Review: Ben Bastin Trio - The Missing Piece
|Artist:||Ben Bastin Trio|
|Album:||The Missing Piece|
|Date of Release:||2011/03/23|
|Country of Release:||UK|
|Sub-Genre/s:||Contemporary, Post-bop, Hard Bop|
|Date of Review:||2011/03/09|
The Missing Piece - From The Sublime To The Sublime
Due to be released on Pastiche Records on 23rd March, the Ben Bastin Trio's debut album The Missing Piece landed here literally red hot off the mixing and mastering desk. (The actual, physical CD will be ready just in time for the launch gig on 23rd March.) Now, being familiar with Ben Bastin's as well as his coconspirators John Turville's and to a lesser extent Joshua Blackmore's work in other settings, I was already hugely looking forward to this album and was sure this was bound to be an outstanding album.
But nothing could have forewarned me of the absolutely sensational excellence and sheer delight that came down over the net the other night as I downloaded The Missing Piece! A work of sheer genius!
Bastin, a remarkably young as well as remarkably mature talent, has already been making big waves over the last few years, especially through his work with jazzy singer-songwriter goddess Sarah Gillespie and jazz titan Gilad Atzmon in the Sarah Gillespie Quartet, with whom he has recorded two albums to date. He has indeed long given notice to bassists beyond his generation to better watch out. Labeled as 'tone deaf' at school, the teacher responsible for this absurd assessment surely must wish the ground would open to swallow him or her up upon hearing Bastin now. A world class player.
Pianist John Turville will need little introduction, as will drummer Joshua Blackmore. Turville particularly so, being one of the three finest pianists of his generation on the UK scene, and one of the finest, period. His performance and recording creds are like a 'who's who' of the cream of contemporary British jazz and more besides. Blackmore, a 'young gun' like Bastin, is perhaps still best known as a member of the award-winning Curios (with Tom Cawley and Sam Burgess), as well as Troyka (with Kit Downes and Chris Montague). His style is very distinctive and reflects a wide range of influences, and Blackmore is undoubtedly one of the finest drummers of world class calibre of his generation on the British scene.
Together, Bastin, Turville and Blackmore are a perfect and lethal combination. On The Missing Piece, they sound more like a bunch of seasoned old troopers than a trio that only formed in the last couple of years or so, so tight is this trio. The ensemble playing - with or without the guest musicians - is as sublime as the soloing. This is trio heaven, and in time the Ben Bastin Trio is almost certain to be regarded as one of the finest bass-led trios ever, if this album is anything to go by.
Of the nine tracks on The Missing Piece, eight are Bastin originals, superbly, finely crafted, flowing compositions that are as inspired as they are inspiring. The ninth is an Amelia Tucker - the guest vocalist - composition, Scissors Paper Stone, that fits into this album supremely well.
While it would be utterly futile to try and pick out any particular favourite, the closer, Not Untitled, does manage to stand out from among this album of stand-outs. Ms. Tucker's wordless ethereal vocals contrast with yet complement the trio's increasingly harder choruses, ostinatos and improvs, turning near-climactic before mellowing out into nothingness. Sublime genius! And the perfect choice to close the album, too.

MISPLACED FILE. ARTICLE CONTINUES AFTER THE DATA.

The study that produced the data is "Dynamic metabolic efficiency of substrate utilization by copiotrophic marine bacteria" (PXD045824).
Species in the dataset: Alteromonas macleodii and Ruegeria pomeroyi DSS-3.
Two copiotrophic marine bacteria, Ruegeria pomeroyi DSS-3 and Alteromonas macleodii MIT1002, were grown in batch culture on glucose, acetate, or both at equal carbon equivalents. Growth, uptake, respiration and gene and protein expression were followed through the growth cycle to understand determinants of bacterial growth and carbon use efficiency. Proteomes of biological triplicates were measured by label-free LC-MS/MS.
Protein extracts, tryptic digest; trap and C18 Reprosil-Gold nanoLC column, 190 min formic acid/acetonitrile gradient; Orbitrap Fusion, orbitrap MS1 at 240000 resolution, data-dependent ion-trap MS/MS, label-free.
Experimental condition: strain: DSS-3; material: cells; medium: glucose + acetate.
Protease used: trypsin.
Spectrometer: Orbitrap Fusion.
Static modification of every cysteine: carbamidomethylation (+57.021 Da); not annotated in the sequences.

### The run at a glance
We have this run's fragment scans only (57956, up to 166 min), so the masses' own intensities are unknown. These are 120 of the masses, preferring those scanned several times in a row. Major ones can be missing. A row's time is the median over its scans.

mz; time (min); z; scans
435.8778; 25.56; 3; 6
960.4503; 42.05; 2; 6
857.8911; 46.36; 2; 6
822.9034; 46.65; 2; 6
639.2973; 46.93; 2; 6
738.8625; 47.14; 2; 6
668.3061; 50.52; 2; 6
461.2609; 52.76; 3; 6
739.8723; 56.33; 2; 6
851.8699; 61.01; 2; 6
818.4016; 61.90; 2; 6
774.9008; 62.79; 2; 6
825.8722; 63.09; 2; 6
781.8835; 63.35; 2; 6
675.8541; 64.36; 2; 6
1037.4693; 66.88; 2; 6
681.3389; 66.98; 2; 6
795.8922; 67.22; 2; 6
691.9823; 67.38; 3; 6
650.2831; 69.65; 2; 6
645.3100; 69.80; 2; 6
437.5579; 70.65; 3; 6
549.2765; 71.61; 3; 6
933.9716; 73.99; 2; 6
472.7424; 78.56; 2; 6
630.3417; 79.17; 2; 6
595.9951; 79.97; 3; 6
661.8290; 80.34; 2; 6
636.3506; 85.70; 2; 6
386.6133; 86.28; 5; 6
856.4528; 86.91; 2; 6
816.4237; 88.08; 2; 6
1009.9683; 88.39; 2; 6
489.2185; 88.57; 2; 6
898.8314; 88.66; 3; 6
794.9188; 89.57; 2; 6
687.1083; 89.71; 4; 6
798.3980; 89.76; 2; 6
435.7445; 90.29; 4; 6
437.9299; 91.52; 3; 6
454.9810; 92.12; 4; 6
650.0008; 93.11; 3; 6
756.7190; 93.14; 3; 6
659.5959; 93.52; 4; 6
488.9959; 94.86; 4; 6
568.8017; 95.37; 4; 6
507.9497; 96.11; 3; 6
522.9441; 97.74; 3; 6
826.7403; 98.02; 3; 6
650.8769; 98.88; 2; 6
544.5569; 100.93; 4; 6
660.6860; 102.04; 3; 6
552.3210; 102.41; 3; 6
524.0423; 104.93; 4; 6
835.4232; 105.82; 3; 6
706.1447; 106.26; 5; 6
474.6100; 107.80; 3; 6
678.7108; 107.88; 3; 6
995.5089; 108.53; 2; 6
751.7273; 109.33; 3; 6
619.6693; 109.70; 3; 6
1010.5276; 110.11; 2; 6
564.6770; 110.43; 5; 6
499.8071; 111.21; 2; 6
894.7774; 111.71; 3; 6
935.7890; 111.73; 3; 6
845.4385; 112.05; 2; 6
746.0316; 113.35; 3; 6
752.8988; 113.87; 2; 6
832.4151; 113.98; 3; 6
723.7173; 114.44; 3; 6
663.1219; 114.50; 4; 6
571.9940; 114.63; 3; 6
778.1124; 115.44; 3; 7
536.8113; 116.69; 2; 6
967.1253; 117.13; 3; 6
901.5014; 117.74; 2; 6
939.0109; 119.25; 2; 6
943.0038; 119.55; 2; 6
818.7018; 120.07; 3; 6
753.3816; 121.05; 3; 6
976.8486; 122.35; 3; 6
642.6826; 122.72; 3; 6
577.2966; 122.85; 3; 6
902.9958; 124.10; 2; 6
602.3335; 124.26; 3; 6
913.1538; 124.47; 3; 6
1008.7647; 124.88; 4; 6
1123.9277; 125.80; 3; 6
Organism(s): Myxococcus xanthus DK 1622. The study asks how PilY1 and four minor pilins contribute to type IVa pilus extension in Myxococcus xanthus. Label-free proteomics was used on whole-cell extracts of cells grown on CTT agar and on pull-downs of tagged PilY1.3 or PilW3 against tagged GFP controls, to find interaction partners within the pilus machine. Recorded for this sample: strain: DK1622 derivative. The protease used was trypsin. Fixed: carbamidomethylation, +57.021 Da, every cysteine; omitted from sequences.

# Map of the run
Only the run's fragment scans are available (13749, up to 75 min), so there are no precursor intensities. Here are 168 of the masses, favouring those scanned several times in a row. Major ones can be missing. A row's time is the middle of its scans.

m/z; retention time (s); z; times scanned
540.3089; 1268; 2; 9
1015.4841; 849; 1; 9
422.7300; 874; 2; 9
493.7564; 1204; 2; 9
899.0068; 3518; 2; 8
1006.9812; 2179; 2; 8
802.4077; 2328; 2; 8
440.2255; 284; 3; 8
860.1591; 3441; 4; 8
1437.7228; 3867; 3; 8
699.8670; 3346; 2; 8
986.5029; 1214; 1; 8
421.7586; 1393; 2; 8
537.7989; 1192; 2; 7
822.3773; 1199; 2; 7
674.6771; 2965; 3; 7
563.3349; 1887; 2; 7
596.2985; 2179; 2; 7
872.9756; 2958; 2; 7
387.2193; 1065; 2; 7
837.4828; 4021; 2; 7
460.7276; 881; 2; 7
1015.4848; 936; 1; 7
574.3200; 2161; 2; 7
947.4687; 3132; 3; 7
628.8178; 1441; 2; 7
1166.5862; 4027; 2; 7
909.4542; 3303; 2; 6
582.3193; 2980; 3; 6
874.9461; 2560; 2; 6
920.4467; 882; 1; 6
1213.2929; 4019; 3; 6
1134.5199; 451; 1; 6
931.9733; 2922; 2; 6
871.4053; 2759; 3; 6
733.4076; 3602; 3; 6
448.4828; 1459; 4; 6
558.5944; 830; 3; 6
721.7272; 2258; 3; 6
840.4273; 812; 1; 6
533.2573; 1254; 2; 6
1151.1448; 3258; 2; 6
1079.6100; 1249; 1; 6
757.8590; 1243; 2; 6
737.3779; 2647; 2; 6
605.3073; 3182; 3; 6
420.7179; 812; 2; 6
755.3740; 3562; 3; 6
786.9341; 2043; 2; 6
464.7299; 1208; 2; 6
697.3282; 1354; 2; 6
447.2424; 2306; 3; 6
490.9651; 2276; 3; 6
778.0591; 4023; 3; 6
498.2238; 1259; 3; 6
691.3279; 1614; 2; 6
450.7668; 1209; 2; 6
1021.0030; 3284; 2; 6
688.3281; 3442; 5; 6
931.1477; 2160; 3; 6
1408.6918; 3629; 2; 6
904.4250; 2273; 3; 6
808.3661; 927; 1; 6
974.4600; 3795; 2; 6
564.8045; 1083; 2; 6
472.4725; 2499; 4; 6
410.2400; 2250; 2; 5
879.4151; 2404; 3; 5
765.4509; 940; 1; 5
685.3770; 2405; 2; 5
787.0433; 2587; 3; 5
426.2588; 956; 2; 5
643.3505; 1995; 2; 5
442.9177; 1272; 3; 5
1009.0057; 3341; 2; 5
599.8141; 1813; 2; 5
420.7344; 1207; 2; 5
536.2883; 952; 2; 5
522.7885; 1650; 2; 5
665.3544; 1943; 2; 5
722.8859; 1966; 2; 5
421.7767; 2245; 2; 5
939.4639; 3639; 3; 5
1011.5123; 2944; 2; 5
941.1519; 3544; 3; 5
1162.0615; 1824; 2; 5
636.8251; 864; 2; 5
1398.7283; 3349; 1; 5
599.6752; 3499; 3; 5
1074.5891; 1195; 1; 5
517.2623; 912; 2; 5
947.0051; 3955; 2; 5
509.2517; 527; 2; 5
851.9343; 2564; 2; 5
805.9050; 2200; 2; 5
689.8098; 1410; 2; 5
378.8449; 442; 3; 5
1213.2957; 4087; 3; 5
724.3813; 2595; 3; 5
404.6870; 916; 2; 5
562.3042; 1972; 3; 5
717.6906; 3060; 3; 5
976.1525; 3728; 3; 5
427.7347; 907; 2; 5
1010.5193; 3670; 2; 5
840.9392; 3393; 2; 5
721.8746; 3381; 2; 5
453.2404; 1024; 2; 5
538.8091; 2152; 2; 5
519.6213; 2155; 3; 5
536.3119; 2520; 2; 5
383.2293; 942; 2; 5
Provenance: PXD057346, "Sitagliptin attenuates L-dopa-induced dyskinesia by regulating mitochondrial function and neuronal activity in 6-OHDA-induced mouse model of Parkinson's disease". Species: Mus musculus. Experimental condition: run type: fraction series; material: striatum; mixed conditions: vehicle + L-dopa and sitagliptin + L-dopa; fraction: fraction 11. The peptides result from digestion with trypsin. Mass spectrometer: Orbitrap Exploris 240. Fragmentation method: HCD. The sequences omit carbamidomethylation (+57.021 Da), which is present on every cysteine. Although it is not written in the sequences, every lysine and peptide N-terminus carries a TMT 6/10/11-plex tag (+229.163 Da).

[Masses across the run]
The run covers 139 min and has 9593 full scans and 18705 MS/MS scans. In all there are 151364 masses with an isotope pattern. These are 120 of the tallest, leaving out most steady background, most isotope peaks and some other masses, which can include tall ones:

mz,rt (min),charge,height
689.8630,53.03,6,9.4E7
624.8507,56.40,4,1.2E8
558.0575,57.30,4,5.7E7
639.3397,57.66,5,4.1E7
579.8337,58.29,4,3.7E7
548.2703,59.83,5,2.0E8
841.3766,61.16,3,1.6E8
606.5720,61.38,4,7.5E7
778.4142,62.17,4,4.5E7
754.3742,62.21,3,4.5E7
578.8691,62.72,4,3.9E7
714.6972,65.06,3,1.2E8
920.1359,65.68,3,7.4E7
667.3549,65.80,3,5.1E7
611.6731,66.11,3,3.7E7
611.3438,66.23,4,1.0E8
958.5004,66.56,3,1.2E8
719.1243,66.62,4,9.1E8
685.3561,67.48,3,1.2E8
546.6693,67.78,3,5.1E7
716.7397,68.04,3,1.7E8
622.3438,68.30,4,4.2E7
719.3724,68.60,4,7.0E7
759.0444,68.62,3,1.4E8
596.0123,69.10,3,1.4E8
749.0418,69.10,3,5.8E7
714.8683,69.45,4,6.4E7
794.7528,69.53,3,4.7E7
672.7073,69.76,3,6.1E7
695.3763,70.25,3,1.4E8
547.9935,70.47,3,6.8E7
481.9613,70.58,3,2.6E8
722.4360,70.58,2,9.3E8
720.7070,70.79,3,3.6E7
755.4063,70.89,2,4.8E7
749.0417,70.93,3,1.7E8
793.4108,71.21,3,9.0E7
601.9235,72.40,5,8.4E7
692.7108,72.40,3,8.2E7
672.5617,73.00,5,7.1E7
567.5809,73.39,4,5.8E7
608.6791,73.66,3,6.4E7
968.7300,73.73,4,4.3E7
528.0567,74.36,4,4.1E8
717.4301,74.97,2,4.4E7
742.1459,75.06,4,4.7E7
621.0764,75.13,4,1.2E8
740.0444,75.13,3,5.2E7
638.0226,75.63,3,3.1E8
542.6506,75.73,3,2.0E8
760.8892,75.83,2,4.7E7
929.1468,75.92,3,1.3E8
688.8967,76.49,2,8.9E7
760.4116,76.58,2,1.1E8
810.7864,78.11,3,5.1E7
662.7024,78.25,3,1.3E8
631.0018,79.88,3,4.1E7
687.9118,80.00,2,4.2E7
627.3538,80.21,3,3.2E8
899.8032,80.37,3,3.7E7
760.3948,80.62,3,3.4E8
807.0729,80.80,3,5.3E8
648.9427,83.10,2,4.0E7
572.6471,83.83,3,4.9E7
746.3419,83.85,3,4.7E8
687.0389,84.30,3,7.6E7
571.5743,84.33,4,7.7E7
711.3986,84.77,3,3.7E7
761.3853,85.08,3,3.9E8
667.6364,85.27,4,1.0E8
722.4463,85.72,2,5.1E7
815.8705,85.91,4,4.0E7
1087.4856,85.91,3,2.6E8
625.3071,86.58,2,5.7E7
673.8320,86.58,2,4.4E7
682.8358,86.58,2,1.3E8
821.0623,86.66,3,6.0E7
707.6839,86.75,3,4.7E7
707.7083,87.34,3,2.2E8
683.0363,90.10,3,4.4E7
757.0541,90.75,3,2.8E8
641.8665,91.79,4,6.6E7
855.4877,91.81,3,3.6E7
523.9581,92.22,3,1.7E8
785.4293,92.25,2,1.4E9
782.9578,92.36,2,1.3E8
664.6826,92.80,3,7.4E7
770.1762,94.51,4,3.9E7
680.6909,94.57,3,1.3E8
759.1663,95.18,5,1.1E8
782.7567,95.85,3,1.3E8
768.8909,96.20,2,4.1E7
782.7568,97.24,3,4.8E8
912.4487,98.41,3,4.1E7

But then, each and every single track here stands out with its own particular strengths. The added violin and cello especially on Arthur is a touch of the divine. Bastin's bass is just out of this world, sometimes literally somewhere 'out there,' at other times, earthy, as a rock. The sounds that Bastin teases out of his bass are at times quite extraordinary, and there are times when he produces an amazingly guitar-like strum. Turville's ivories are an equal delight, with even the simplest ostinato turned into a work of art with Turville's superb, sensitive touch. Blackmore's trap work also delights, with some very subtle and sensitive playing and excellent cymbal work.
Overall, The Missing Piece displays strong classical influences, and at times you could think that some passages might have come straight from Vaughan Williams, at least in feel. This album could be almost as at home in a salon concert as in a jazz club. This music is suave and sophisticated without even trying, elegant, full of charm, wit, beauty and enchantment as well as excitement.
As consistent as could be, The Missing Piece is also far more than merely compelling. It is utterly mesmerising with its ethereal beauty. Indeed, so much so I had to stay up half the night when the album came down the line to listen to it repeatedly, immediately. The Missing Piece is simply brilliant, sublime, even awesome. This album is like the song of the sirens - completely irresistible. Magic! Hasn't stopped playing here yet, and won't for a long, long time.
It goes without saying that the Ben Bastin Trio's The Missing Piece is way beyond essential in any contemporary jazz collection, let alone any bass-led trio collection. But it really should have a place in any good music collection.
1. In Pursuit Of Old Age - 4:54
Ben Bastin - double bass
The Missing Piece can be purchased (from 23rd March 2011):
From the artist
From Jazz CDs UK
From Amazon UK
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